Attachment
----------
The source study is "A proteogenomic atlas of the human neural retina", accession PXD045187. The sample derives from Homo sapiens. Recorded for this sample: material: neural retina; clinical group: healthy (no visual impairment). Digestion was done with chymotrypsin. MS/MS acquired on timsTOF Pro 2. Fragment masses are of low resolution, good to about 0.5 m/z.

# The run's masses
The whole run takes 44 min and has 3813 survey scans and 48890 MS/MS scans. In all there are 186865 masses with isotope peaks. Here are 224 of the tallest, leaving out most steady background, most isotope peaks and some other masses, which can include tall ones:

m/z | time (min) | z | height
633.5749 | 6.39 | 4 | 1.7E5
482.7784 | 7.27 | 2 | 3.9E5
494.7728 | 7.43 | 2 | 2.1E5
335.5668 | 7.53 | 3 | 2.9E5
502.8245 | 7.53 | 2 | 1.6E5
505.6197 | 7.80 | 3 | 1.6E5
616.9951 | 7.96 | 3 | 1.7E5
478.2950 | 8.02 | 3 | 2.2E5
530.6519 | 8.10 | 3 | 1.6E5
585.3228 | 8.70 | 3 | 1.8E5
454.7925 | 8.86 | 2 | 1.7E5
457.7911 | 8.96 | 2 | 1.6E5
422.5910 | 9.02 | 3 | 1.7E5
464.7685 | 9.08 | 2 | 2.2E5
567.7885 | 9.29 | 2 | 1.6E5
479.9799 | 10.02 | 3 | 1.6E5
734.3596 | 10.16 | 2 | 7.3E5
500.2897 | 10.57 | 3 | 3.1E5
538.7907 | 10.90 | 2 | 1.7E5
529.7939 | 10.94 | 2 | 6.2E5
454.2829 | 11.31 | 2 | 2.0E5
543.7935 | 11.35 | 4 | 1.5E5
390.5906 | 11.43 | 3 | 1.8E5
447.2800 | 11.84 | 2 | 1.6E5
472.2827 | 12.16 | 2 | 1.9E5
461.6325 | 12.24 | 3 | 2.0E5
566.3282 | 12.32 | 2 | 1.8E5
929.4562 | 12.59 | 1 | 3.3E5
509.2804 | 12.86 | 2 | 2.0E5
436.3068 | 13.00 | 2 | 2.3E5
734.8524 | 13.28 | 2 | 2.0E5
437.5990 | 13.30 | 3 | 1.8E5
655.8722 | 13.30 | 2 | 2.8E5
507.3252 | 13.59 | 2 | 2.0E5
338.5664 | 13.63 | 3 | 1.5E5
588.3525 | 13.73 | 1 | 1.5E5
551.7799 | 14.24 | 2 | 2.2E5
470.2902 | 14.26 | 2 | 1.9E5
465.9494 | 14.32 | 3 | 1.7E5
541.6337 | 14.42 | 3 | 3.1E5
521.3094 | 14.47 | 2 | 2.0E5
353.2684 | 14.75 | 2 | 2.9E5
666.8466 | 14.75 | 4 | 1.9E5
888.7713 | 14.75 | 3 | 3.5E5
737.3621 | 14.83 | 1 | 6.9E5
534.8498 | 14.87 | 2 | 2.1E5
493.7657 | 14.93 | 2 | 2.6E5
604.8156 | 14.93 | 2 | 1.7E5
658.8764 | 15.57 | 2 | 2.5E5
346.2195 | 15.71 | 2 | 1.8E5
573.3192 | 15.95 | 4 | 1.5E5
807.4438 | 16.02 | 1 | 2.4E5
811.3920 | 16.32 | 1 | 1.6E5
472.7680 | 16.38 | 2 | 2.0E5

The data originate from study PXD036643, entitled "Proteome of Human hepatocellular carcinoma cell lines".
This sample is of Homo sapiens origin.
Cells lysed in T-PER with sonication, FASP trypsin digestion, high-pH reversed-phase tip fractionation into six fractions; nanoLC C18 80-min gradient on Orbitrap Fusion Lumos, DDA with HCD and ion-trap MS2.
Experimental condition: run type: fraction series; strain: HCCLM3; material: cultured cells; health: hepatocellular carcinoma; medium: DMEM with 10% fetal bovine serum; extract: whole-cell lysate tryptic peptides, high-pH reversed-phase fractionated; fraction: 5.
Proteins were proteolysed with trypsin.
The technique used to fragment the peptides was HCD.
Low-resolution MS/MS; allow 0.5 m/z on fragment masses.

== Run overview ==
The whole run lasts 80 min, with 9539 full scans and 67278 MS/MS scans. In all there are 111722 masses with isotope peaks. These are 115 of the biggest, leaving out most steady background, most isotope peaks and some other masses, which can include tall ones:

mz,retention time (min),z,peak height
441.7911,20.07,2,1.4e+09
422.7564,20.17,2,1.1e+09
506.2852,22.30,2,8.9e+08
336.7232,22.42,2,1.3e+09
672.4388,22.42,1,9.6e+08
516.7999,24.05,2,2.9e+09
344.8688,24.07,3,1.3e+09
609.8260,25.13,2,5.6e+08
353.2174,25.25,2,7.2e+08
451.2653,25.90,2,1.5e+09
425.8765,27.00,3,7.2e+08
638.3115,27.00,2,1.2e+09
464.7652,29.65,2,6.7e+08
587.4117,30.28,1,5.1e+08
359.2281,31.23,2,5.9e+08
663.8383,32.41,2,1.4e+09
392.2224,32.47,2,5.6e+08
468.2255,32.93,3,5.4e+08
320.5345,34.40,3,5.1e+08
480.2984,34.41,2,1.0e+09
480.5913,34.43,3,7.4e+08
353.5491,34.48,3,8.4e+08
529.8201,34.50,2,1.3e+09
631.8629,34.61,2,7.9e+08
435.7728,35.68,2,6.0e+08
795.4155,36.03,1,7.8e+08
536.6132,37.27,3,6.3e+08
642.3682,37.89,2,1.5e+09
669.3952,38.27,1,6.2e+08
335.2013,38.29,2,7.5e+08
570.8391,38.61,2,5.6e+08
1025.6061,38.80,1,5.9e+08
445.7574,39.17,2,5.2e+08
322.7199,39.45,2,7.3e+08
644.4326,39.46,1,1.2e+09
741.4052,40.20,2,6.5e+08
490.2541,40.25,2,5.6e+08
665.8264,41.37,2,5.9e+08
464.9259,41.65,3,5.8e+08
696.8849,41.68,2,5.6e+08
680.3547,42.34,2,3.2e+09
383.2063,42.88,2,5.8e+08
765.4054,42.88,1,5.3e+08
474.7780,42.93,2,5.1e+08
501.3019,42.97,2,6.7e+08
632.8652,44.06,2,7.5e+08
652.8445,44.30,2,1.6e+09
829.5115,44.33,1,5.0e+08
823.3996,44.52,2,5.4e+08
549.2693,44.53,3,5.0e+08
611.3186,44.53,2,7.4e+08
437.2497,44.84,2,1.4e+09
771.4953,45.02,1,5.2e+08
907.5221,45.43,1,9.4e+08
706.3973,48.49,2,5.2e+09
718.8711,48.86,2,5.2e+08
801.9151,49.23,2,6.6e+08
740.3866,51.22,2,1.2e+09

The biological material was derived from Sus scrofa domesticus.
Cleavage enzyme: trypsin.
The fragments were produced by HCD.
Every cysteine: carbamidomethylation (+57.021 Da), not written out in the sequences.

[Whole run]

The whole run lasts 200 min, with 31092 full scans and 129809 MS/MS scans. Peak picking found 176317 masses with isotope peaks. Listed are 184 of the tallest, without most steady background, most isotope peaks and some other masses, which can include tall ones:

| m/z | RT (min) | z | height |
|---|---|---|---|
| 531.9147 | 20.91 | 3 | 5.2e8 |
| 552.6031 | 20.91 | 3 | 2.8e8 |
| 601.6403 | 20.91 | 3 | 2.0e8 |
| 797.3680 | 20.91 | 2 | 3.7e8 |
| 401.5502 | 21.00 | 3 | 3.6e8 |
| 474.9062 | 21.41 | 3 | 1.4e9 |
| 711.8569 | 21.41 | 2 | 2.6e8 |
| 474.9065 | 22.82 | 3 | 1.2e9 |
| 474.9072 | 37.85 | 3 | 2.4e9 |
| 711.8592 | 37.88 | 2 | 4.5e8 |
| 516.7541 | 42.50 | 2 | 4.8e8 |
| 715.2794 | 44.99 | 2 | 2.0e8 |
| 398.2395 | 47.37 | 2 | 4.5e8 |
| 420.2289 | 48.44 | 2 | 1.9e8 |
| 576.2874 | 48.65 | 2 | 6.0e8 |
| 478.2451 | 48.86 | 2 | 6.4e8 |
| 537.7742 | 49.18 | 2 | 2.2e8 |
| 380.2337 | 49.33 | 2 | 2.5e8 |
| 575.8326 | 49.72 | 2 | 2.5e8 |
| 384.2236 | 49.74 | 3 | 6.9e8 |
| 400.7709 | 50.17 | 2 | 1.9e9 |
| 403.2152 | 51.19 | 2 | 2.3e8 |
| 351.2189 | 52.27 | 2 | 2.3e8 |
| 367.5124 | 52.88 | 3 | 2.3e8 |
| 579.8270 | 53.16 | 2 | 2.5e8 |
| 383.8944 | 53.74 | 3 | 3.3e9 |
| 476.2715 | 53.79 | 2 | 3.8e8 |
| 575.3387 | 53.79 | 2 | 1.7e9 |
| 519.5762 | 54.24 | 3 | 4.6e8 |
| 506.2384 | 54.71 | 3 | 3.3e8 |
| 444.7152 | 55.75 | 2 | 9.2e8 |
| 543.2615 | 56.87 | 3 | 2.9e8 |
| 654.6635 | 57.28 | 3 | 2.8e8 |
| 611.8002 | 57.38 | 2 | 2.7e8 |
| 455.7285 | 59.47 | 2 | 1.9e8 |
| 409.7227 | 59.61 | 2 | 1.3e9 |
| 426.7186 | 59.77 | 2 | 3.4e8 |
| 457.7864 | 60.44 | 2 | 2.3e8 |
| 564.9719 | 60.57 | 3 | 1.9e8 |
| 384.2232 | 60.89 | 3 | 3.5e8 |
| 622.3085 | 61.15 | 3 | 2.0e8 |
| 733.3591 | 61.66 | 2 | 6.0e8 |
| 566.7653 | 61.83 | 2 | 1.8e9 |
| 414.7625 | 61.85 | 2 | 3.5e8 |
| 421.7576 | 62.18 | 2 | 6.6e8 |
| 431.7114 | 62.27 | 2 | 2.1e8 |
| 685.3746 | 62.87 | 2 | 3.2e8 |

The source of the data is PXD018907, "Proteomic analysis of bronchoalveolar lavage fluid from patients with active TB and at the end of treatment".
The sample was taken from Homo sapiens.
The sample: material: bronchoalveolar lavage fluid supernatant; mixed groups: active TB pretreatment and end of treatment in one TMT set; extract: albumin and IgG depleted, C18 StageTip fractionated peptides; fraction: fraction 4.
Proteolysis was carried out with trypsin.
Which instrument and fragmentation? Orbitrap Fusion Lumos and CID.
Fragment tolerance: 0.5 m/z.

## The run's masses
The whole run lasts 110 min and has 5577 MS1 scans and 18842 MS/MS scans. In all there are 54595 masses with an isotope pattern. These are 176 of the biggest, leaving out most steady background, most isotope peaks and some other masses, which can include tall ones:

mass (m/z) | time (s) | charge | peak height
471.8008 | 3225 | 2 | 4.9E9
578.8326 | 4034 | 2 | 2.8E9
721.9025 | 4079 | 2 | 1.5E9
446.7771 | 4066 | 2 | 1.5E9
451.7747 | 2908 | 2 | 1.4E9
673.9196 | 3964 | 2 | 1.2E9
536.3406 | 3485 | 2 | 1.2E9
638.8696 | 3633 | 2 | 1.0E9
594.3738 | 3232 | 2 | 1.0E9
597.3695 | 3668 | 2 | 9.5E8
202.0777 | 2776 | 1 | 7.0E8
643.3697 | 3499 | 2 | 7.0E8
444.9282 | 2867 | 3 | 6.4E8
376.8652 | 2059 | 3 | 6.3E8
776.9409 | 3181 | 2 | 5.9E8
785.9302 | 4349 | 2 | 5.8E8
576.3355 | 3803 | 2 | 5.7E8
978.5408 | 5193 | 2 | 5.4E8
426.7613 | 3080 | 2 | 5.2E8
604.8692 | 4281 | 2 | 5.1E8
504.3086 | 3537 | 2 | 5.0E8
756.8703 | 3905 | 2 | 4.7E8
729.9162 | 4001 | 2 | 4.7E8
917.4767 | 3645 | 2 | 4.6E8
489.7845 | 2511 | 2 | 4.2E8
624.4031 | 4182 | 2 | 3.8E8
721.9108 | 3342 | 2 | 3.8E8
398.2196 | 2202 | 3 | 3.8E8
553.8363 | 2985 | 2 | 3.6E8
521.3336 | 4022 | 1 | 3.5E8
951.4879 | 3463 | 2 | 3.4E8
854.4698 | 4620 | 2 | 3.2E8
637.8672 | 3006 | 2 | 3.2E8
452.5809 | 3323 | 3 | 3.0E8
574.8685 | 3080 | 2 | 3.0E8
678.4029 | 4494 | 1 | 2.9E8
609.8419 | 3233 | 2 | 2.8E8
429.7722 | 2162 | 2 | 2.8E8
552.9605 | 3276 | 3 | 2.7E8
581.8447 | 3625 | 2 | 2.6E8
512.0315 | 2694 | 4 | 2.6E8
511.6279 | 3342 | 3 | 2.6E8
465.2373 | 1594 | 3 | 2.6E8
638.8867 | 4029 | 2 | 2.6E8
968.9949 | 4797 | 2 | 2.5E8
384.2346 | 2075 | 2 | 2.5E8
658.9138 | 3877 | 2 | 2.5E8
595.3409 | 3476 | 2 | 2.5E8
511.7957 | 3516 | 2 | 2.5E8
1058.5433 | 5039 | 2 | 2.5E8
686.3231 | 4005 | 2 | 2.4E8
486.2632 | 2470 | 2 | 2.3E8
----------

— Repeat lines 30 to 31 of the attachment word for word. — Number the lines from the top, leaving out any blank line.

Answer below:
461.6325 | 12.24 | 3 | 2.0E5
566.3282 | 12.32 | 2 | 1.8E5